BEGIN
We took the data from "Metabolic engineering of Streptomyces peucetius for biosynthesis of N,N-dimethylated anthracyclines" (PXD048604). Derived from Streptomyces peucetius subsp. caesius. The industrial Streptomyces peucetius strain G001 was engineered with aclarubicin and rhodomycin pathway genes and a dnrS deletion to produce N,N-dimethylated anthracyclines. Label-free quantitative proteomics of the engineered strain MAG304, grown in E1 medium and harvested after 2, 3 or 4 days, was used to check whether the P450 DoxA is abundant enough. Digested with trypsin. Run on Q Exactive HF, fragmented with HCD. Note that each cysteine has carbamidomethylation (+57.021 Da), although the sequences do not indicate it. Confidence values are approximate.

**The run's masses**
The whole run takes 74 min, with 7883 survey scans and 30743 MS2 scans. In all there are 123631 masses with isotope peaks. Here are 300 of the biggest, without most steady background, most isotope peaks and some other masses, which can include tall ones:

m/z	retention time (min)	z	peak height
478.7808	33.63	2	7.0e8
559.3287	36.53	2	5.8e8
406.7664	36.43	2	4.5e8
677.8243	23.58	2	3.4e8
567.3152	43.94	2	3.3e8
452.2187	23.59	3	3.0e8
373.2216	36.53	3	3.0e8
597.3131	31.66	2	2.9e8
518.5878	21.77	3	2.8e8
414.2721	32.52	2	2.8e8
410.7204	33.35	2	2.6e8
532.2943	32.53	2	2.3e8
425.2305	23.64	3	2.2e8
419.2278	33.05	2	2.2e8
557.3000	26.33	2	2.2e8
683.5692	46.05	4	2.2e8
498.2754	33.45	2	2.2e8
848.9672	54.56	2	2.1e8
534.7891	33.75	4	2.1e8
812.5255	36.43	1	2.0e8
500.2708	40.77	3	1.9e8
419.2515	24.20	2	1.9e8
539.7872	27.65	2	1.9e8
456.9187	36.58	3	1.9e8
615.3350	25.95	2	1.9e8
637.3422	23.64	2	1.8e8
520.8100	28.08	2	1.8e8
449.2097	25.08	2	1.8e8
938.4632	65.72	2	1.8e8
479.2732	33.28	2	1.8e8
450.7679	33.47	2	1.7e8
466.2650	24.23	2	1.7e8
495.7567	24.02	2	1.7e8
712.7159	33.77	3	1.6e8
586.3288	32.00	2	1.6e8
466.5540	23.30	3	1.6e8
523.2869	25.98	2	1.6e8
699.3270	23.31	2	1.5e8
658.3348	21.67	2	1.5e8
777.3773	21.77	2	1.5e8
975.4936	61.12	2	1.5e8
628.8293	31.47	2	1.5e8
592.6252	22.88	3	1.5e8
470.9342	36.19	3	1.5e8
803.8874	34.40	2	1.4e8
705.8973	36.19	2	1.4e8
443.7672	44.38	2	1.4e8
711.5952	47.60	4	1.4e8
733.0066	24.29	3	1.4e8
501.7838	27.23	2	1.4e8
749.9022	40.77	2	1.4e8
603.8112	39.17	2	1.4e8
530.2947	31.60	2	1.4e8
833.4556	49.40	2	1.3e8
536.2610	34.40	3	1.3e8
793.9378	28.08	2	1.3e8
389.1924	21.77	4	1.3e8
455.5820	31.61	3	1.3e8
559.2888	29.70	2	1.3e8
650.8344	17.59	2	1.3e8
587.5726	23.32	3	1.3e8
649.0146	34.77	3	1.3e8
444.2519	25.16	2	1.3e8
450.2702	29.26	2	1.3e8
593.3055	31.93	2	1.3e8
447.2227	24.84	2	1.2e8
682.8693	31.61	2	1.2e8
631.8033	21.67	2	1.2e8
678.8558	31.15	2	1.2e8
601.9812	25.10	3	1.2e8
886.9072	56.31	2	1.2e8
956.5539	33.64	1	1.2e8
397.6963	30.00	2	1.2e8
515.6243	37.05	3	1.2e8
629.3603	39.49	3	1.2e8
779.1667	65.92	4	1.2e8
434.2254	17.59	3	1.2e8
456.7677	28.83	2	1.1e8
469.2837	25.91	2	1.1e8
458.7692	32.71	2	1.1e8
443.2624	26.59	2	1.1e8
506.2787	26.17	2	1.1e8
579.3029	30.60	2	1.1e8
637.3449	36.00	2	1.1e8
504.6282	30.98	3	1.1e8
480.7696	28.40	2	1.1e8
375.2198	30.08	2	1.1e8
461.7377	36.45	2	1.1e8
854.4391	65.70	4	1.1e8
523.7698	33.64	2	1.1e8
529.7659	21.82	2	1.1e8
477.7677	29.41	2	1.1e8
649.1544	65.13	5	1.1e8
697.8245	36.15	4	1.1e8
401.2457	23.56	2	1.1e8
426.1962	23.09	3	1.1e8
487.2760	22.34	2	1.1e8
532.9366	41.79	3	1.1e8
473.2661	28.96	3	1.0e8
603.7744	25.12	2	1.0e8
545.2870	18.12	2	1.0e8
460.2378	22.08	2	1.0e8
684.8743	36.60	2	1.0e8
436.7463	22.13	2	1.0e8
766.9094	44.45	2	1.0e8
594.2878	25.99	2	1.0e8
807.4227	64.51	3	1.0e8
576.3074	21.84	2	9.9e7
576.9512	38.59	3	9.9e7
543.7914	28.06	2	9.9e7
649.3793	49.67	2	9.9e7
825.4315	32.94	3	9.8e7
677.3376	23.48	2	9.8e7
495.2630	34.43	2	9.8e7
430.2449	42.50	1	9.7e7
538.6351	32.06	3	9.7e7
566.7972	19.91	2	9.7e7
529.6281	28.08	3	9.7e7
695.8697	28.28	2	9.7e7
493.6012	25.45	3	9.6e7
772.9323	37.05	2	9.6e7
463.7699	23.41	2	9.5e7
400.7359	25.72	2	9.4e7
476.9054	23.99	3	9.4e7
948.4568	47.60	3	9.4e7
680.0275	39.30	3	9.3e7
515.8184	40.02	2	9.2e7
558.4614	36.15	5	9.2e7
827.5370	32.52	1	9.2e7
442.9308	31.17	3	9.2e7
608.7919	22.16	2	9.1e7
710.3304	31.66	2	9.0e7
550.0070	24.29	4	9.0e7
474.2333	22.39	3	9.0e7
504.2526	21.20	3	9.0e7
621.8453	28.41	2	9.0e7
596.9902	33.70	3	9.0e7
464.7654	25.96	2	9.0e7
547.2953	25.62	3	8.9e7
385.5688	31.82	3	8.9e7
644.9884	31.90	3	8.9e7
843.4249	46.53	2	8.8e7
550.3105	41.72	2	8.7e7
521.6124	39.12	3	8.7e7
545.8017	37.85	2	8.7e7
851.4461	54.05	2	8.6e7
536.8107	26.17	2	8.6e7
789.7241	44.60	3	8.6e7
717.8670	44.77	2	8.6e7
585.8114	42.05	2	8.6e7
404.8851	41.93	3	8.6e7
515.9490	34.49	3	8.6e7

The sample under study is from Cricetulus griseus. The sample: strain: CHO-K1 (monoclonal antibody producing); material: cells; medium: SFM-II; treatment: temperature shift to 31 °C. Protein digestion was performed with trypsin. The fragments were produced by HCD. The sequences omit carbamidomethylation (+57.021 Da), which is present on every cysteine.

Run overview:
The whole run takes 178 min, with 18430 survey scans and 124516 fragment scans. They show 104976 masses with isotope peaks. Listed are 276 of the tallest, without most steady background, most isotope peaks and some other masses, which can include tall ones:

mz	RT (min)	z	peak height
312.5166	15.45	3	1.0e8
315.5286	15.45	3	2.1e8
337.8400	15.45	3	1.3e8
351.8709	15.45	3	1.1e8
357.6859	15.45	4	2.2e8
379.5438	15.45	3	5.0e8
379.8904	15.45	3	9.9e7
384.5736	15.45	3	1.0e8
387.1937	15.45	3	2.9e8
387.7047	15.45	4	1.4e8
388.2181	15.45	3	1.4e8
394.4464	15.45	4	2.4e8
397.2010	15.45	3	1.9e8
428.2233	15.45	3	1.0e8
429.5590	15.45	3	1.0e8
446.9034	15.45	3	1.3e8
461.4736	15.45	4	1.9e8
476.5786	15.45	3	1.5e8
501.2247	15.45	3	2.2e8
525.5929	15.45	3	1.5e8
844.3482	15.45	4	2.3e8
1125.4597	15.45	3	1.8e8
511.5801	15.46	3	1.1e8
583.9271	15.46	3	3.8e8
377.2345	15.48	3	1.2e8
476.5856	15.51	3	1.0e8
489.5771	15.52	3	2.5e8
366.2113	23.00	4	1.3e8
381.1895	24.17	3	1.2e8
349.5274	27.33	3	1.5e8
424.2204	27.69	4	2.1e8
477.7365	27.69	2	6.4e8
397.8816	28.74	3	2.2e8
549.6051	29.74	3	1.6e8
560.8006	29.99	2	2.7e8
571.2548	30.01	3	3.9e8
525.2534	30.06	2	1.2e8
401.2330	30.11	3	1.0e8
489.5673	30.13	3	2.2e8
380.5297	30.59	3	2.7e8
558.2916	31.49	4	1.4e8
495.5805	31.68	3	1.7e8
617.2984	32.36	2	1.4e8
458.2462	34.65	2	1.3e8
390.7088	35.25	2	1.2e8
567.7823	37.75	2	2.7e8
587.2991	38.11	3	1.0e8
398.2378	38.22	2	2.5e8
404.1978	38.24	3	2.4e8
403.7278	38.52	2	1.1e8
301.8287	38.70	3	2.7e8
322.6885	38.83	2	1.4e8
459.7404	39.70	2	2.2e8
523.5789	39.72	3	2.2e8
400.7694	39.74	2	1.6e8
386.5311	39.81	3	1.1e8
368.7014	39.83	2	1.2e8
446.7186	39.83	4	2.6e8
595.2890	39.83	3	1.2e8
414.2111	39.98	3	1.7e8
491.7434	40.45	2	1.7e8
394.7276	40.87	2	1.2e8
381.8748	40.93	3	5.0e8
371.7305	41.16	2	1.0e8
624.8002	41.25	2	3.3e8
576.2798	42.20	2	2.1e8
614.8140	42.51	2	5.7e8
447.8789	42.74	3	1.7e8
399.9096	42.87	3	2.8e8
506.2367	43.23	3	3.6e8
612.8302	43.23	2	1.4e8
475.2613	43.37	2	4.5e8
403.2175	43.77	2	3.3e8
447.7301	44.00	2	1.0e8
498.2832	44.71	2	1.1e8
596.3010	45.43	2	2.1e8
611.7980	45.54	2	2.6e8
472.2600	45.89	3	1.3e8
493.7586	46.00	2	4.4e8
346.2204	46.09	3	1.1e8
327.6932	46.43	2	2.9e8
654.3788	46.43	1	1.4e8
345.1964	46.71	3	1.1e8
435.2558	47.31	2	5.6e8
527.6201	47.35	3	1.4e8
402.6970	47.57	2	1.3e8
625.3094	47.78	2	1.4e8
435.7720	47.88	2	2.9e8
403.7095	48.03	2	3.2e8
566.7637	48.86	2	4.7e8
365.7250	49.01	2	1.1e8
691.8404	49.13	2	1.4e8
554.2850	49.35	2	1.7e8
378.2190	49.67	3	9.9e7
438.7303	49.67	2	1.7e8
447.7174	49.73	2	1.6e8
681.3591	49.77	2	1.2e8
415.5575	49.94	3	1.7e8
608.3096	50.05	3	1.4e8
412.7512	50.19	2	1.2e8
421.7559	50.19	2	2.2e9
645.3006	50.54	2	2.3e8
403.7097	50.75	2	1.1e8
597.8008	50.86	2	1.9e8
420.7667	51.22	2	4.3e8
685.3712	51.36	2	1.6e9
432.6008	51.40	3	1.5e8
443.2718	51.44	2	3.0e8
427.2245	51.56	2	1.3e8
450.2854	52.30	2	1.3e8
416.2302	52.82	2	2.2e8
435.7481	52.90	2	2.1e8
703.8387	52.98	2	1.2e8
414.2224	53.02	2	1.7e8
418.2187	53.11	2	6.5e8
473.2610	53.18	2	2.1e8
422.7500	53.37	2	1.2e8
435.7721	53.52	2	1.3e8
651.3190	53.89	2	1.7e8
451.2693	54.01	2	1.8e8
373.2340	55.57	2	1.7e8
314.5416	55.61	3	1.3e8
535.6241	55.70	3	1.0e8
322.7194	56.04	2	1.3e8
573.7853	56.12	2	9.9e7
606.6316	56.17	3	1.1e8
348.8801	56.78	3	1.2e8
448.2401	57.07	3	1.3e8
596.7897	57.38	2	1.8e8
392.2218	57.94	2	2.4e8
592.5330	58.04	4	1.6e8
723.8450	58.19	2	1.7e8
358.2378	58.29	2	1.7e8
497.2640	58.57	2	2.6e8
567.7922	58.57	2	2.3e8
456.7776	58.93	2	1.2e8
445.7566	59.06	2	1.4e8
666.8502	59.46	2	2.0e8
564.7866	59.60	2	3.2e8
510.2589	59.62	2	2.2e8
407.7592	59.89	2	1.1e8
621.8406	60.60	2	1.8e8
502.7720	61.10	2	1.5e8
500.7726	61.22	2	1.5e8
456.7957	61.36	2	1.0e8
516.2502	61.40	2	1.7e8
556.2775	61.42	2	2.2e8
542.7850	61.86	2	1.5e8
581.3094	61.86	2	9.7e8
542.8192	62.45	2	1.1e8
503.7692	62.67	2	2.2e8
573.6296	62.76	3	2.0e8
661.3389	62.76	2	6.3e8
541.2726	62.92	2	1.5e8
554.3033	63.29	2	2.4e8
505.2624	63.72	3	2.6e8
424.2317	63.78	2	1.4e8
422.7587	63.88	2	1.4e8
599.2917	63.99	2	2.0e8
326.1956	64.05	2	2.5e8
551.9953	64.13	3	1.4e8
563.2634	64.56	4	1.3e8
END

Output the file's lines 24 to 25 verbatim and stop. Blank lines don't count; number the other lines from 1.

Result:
812.5255	36.43	1	2.0e8
500.2708	40.77	3	1.9e8